I tried with this one. I did. My brother recommended it to me. It’s Russian. It’s completely nonsensical. And I made it about 150 pages. I can’t do it anymore. Daniil Kharms is touted as an absurdist poet. He writes mostly in short vignettes. His quirky and bizarre writing just didn’t appeal to me. Here are a couple of quotes to give you a taste of his style:
A good example (i.e., something I liked):
There lived a redheaded man who had no eyes or ears. He didn’t have hair either, so he was called a redhead arbitrarily. He couldn’t talk because he had no mouth. He had no nose either. He didn’t even have arms or legs. He had no stomach, he had no back, he had no spine, and he had no innards at all. He didn’t have anything. So we don’t even know who we’re talking about. It’s better that we don’t talk about him any more.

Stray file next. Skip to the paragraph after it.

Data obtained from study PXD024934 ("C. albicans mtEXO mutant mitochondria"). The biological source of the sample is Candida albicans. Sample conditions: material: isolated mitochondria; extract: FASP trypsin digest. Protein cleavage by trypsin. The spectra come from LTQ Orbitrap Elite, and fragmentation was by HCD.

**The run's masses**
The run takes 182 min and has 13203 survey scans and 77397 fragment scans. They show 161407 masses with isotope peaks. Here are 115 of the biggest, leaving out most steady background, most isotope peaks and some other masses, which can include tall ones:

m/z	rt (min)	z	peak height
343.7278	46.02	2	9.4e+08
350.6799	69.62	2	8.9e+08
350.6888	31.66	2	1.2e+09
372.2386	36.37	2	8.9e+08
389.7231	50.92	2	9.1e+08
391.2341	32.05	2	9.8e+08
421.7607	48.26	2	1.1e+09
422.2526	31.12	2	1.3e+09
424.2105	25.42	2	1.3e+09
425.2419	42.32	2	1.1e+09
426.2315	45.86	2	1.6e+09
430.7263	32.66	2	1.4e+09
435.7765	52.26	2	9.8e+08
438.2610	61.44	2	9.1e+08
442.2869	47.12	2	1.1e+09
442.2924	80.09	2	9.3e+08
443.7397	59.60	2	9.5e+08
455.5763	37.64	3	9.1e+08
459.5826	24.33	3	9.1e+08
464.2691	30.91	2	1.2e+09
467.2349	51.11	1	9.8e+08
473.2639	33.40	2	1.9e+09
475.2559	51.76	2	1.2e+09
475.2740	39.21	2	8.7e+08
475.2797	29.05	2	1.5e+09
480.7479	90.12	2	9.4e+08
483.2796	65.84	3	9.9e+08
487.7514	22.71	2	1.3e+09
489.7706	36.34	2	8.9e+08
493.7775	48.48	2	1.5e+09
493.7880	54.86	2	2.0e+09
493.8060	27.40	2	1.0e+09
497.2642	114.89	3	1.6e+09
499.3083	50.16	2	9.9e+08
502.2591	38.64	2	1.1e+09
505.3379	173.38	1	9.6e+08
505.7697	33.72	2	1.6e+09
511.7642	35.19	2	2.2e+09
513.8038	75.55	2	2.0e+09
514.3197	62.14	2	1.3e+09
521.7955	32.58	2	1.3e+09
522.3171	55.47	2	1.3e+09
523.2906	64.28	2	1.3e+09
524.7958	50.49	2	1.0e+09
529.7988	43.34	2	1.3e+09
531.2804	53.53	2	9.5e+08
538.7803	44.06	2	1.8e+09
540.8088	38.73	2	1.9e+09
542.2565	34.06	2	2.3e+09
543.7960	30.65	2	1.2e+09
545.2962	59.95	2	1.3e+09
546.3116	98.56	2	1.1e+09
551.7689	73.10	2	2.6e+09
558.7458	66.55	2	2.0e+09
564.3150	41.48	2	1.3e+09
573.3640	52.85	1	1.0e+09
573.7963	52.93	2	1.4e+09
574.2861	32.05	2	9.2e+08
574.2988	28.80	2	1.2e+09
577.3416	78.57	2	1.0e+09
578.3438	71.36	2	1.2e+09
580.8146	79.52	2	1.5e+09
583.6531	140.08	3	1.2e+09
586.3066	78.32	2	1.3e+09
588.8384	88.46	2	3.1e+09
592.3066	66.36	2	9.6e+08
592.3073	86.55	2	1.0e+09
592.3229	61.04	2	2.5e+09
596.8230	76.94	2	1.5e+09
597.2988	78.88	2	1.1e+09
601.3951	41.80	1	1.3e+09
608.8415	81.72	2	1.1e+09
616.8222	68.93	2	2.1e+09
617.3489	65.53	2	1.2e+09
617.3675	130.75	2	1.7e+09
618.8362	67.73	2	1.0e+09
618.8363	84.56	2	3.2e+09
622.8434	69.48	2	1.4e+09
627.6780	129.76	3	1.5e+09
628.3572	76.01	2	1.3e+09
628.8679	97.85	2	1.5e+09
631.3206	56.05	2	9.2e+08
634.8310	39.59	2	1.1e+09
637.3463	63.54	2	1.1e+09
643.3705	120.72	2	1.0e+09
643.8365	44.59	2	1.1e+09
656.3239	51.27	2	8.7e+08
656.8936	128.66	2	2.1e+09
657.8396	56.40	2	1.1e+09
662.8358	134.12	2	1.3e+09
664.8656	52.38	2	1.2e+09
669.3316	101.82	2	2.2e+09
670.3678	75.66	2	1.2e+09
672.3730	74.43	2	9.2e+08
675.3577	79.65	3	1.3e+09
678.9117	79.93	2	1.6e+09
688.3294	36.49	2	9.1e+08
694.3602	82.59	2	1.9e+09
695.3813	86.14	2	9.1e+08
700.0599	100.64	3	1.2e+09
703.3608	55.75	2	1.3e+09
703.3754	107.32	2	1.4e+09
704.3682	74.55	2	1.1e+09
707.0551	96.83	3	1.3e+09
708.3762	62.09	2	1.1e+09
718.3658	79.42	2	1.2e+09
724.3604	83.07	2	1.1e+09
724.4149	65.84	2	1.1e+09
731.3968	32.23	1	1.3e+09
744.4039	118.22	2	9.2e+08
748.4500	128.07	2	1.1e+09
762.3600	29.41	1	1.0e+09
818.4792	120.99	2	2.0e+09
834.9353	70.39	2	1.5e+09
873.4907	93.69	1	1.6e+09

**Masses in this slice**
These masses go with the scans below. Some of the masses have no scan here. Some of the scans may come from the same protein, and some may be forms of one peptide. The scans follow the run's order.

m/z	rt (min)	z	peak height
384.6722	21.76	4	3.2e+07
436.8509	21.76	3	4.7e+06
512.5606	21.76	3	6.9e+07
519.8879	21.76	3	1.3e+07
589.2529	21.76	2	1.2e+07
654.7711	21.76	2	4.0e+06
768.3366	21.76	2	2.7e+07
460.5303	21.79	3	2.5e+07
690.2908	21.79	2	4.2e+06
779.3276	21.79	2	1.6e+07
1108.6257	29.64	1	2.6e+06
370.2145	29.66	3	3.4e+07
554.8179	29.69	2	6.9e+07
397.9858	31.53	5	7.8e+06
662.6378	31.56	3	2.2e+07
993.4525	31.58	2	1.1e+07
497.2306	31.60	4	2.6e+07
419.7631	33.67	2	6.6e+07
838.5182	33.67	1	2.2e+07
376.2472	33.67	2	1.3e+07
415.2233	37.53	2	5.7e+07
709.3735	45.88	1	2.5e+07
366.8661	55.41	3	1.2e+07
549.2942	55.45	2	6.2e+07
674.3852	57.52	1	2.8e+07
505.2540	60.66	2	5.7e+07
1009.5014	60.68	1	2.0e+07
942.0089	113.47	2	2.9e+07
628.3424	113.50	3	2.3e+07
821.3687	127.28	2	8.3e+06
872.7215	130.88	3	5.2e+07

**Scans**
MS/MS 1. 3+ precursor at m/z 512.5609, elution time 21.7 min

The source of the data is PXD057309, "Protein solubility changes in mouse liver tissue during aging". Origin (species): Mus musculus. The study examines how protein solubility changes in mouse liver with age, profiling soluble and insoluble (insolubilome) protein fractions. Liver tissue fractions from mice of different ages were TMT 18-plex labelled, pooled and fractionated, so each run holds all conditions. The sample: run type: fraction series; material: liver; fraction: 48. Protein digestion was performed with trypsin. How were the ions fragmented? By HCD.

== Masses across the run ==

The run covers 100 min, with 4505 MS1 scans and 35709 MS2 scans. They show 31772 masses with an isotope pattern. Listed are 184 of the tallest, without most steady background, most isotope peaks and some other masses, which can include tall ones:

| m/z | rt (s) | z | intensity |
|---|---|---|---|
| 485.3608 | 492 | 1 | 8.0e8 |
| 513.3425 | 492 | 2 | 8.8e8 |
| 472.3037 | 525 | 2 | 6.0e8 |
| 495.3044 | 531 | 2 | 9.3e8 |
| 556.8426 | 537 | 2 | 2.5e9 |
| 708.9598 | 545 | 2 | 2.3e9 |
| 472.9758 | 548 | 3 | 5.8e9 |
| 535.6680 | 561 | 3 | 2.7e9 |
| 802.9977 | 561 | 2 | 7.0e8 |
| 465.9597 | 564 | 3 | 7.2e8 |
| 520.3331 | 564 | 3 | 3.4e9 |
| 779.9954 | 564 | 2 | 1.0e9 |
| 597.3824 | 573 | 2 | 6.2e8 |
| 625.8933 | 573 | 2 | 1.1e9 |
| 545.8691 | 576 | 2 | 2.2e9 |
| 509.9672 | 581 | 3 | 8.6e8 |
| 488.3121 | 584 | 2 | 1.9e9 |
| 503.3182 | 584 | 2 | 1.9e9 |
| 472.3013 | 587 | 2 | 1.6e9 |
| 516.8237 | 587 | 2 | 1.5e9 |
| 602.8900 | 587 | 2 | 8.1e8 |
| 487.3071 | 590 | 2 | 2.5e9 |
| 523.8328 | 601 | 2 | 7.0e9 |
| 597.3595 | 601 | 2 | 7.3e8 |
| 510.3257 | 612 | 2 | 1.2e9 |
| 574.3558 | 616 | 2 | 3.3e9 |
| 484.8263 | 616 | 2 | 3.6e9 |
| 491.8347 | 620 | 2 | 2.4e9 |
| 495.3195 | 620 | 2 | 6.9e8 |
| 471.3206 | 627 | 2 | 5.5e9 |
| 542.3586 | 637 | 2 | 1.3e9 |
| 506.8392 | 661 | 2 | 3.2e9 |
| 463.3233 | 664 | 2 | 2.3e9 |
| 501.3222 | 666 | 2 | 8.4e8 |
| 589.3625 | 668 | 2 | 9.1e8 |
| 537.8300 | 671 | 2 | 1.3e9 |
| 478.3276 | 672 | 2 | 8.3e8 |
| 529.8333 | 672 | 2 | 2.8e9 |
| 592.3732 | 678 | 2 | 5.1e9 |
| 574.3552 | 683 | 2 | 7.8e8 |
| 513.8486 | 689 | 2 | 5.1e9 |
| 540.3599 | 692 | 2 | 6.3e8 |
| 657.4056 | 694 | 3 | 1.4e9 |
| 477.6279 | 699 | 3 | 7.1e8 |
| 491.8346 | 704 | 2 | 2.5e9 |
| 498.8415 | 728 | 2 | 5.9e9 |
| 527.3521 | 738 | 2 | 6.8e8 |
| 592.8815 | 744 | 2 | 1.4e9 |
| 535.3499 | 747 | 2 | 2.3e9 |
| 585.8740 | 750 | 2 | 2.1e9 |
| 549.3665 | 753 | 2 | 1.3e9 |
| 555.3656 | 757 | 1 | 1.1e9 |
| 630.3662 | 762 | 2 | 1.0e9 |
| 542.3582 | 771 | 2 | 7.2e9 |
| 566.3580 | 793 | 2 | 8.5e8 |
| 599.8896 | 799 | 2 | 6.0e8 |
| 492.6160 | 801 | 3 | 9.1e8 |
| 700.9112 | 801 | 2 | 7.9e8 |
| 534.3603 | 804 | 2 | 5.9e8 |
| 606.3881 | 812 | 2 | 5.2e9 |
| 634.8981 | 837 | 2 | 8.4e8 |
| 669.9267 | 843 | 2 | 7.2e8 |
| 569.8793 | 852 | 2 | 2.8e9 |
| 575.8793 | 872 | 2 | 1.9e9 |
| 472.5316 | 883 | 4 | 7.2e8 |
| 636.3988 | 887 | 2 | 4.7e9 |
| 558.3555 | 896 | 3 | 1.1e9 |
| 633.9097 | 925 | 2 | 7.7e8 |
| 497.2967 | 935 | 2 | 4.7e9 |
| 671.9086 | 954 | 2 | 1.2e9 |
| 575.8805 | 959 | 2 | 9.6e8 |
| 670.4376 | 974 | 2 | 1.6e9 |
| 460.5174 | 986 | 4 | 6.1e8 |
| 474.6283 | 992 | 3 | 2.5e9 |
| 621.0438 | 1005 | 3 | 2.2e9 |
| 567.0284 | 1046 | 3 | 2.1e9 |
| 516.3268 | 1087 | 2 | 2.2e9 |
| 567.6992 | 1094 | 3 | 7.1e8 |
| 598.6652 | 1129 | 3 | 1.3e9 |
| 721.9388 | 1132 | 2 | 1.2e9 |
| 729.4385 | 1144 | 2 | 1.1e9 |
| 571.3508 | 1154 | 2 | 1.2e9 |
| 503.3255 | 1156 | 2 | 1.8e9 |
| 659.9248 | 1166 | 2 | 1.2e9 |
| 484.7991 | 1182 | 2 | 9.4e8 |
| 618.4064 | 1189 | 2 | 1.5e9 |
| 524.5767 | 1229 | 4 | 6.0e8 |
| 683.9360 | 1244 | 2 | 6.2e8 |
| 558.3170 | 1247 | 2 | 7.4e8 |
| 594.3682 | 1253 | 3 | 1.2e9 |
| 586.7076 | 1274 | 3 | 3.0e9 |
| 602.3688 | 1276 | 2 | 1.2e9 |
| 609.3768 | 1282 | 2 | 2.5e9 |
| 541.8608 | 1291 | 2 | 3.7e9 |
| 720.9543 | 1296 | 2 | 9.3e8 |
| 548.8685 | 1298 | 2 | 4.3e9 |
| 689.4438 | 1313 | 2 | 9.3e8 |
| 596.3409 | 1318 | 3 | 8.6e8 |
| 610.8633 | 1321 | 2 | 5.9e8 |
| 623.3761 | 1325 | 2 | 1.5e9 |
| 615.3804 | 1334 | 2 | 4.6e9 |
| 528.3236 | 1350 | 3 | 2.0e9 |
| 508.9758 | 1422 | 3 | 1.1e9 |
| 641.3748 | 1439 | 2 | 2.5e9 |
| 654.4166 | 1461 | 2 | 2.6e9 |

An annoying example (i.e., representative of most of the book):
Tumbling Old Women
Because of her excessive curiosity, one old woman tumbled out of her window, fell and shattered to pieces. Another old woman leaned out to look at the one who’d shattered but, out of excessive curiosity, also tumbled out of her window, fell and shattered to pieces. Then a third old woman tumbled from her window, and a fourth, and a fifth. When the sixth old woman tumbled out of her window, I got sick of watching them and walked over to the Maltsev Market where, they say, a blind man had been given a knit shawl.
You might like this book if you’re really committed to Russian literature, if you like books without sense, plot, story, or characters, or if you are into absurdism.
Have you read this book? If so, did you like it? Do you think I should finish it?